I see plastic polluting every estuary I visit.
Here in Philadelphia—unlike in California where I live most of the time—single use plastic bags are still in widespread use in retail. If Pennsylvania were to impose a 10-cent charge for plastic shopping bags I’m sure Pennsylvanians would remember to bring reusable canvas bags whilst shopping. It has become so habitual for me that it just seems weird to be in a place where this stupid and needless form of litter is still so common.
Here is a video on the plastics in the oceans produced by the BBC. It is worth the five minutes it takes to watch it. You may find it a bit depressing.
That said, it made me feel good about the efforts I have made over the years to reduce my use of plastic and to pick up the estuaries I visit.
While visiting my grandson in Philadelphia I’ve had time to wonder about the water that comes through the plumbing here.
Philadelphia’s water is taken from (and returned to) the Schuylkill and Delaware Rivers. The Philadelphia Water Department cleans the water before it enters the system and after it’s been used by the city residents. The average Philadelphian uses 87 gallons of water per day. The city as a whole can treat and distribute more than 540 million gallons of water each day.
The City maintains an attractive and informative interpretive center at Fairmount Waterworks, pictured below.
Spent the weekend in New York City (Hudson River Estuary) to visit our son and his fiancée. Now we’re back in Philadelphia and near the Delaware River Estuary.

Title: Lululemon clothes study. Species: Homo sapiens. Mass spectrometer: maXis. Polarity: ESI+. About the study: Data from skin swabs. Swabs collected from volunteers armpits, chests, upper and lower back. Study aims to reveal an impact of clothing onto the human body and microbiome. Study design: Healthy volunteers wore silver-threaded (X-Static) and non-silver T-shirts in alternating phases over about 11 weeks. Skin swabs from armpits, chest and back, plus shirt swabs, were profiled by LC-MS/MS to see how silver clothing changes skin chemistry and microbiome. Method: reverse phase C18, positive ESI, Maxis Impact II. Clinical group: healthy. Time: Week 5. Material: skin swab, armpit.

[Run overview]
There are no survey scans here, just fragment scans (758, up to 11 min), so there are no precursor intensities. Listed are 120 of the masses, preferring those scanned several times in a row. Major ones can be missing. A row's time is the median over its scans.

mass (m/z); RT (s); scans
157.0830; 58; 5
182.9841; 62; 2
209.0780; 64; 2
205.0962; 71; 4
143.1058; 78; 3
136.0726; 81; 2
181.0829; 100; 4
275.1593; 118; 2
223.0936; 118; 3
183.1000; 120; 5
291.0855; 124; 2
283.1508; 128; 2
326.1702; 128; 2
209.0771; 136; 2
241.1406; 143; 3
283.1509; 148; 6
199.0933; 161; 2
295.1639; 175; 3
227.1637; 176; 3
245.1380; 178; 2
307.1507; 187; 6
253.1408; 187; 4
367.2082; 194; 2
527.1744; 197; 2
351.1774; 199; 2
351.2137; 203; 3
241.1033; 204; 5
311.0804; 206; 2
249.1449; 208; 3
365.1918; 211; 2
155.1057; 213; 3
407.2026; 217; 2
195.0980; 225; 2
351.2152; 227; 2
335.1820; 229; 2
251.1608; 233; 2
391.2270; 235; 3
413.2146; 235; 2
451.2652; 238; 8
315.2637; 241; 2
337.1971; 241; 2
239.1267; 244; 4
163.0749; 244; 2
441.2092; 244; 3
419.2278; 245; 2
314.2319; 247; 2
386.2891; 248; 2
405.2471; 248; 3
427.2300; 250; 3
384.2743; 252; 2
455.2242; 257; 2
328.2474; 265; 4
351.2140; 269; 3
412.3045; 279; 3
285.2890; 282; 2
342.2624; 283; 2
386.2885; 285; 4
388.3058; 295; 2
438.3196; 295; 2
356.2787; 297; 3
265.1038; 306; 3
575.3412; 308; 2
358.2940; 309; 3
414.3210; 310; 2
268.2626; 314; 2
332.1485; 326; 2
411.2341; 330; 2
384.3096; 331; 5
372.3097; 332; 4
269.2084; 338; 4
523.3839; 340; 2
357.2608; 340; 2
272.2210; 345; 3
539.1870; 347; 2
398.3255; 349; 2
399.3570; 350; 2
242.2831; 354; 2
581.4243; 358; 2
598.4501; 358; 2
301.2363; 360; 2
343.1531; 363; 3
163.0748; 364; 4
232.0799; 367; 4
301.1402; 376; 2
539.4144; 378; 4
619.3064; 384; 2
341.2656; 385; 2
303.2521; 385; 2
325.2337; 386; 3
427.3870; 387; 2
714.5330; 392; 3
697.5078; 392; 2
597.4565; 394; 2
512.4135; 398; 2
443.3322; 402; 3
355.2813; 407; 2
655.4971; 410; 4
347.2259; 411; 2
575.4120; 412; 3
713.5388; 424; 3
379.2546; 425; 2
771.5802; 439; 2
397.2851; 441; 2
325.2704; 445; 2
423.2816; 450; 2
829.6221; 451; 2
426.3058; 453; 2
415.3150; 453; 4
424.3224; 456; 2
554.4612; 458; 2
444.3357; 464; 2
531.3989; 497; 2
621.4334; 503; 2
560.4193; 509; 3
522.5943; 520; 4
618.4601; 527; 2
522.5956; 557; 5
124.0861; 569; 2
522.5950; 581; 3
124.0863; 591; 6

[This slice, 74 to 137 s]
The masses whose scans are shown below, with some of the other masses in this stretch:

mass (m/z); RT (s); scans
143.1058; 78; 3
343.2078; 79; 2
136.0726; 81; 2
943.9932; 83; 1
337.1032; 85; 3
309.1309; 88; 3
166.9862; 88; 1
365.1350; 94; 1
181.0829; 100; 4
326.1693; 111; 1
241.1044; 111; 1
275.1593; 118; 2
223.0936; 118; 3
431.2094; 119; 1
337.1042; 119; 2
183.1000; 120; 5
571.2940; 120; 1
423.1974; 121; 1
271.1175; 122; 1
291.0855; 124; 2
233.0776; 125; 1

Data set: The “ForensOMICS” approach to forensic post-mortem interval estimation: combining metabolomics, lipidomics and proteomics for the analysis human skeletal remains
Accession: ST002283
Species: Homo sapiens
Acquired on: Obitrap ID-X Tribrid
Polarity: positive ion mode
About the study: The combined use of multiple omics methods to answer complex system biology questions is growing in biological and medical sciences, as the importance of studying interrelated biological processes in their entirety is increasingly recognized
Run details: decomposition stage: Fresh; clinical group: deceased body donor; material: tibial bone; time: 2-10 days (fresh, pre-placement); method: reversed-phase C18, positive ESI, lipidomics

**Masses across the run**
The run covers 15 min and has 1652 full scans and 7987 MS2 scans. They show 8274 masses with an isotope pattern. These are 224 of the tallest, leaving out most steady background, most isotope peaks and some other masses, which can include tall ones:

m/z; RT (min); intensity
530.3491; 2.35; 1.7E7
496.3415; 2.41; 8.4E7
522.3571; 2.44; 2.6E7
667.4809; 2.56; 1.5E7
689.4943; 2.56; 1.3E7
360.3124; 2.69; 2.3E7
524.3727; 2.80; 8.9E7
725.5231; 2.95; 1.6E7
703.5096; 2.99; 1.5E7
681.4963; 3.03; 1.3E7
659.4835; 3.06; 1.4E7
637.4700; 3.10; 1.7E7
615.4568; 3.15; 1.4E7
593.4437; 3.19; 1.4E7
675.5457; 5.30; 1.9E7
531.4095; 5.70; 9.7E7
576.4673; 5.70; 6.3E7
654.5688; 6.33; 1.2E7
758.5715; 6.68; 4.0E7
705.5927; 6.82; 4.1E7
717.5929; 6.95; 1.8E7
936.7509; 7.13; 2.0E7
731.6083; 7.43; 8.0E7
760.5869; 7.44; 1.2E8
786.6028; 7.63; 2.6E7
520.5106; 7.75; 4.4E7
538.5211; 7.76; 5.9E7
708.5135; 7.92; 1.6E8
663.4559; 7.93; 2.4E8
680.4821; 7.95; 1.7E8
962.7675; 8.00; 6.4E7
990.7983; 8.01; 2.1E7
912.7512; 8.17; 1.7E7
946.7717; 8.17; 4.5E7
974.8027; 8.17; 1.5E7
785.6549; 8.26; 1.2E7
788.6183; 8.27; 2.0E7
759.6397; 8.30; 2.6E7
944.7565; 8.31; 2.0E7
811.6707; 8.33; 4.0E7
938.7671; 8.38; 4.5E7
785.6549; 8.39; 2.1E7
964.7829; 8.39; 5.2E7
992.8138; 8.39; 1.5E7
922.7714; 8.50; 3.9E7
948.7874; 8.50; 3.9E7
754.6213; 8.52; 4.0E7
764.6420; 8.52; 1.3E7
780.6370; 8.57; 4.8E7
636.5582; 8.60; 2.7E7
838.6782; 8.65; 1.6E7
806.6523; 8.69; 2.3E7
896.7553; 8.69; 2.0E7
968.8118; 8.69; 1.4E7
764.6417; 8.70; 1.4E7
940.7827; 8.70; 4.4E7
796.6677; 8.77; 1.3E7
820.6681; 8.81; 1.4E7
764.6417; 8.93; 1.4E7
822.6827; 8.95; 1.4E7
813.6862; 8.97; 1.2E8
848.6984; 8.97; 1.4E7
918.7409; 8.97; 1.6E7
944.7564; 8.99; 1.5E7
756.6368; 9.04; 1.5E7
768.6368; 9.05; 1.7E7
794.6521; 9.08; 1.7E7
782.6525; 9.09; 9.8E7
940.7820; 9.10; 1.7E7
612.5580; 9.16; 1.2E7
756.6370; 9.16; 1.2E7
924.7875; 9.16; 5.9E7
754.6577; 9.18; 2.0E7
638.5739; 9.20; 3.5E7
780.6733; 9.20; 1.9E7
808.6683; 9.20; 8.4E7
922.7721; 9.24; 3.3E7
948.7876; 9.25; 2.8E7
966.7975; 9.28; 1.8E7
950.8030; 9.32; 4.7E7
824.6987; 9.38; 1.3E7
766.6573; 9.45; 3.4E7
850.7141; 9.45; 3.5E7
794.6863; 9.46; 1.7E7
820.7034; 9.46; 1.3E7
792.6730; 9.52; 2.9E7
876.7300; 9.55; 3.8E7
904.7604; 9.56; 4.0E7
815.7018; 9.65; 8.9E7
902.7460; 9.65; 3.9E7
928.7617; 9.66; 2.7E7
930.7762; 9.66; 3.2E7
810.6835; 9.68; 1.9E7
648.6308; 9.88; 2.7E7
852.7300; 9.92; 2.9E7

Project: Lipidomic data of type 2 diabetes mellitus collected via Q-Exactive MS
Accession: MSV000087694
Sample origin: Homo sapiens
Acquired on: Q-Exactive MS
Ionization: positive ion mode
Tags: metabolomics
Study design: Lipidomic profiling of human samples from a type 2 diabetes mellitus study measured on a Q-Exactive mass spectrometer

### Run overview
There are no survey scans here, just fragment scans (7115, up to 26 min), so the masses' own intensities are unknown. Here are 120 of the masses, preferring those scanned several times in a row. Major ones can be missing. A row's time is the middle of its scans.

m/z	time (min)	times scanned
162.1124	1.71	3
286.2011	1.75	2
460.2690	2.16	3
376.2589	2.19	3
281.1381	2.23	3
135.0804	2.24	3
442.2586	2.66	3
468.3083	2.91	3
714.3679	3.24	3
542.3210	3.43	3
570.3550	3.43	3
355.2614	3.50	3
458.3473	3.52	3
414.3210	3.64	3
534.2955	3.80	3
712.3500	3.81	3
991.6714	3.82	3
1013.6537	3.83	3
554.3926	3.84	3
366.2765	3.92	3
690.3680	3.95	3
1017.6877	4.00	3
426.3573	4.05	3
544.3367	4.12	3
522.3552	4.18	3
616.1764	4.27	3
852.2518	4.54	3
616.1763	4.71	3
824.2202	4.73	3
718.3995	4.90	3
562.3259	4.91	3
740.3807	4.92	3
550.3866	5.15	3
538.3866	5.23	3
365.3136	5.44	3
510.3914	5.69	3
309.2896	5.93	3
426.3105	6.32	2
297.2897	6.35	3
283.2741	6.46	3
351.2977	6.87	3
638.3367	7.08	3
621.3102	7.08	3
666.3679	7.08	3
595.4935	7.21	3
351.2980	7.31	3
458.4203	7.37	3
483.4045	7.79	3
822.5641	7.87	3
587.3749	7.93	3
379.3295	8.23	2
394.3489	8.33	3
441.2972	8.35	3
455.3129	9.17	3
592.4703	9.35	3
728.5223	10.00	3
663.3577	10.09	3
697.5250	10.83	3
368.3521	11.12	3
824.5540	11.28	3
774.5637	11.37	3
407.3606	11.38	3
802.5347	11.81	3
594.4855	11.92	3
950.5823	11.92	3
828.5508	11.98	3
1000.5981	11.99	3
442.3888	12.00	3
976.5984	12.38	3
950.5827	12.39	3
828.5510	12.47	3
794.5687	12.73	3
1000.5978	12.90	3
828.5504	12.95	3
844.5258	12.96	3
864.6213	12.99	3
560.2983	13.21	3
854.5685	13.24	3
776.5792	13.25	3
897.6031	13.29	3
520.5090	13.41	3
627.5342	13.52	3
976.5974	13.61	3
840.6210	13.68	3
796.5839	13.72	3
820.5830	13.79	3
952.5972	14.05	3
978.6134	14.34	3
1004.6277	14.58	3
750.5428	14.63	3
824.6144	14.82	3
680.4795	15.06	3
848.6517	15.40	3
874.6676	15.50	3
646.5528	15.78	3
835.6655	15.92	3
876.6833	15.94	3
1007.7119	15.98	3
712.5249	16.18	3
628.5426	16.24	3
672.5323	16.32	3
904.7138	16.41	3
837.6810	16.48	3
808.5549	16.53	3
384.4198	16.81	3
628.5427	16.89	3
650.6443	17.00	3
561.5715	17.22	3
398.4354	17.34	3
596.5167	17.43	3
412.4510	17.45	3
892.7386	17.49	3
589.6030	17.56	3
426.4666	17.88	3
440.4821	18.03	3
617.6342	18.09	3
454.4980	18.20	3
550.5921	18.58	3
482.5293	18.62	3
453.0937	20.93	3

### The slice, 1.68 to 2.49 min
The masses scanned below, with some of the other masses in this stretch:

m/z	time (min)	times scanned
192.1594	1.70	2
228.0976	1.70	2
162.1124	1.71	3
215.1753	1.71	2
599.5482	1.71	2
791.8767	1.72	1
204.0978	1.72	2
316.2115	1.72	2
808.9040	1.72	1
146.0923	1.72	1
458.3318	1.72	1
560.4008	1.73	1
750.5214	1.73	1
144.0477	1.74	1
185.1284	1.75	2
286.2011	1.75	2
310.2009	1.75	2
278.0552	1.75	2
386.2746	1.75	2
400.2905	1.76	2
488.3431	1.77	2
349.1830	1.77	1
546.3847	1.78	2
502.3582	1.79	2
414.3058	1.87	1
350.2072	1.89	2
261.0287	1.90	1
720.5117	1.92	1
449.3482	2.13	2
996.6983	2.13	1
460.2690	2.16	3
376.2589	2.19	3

The Patriot, a yacht for hire on the Delaware.
Living large on the eastern seaboard.
While visiting my daughter and grandson, I got a chance to walk down to an estuary that is central to the history of the United States, the estuary that connects Philadelphia to the Atlantic Ocean, the Delaware River.
Looking north from the Philadelphia waterfront. That’s the Ben Franklin Bridge connecting Philadelphia on the left (west) with Camden, New Jersey, to the right (east).
Before heading back to the East Coast to see our kids and grandkid I paddled and hiked to maximize my time outdoors in beautiful fall weather here in Northern California.
Estuarian reader Loren Webster often visits Spring Lake when he visits the Santa Rosa area and writes about it on his blog. He reminds me that it is worth a paddling there.
This morning I saw Buffleheads Ducks for the first time this fall. They winter here. As always, they stay well away from me by flying away, swimming off, or simply by diving underwater. They are elusive birds. The best I can manage from my kayak are grainy photographs.
Similarly, Kingfishers keep a good distance away from human beings. My best photos of them are not too great.
Much less camera shy are Great Blue Herons,
and Canada Geese.
Clearly visible from the lake was this hillside scorched in wild fires last month.
After the paddle I took a five mile hike on nearby Taylor Mountain.
At the summit, I saw burned hillsides.
Tomorrow will be a day of busses, planes, and cars. I’m glad to have had a good helping of the California outdoors.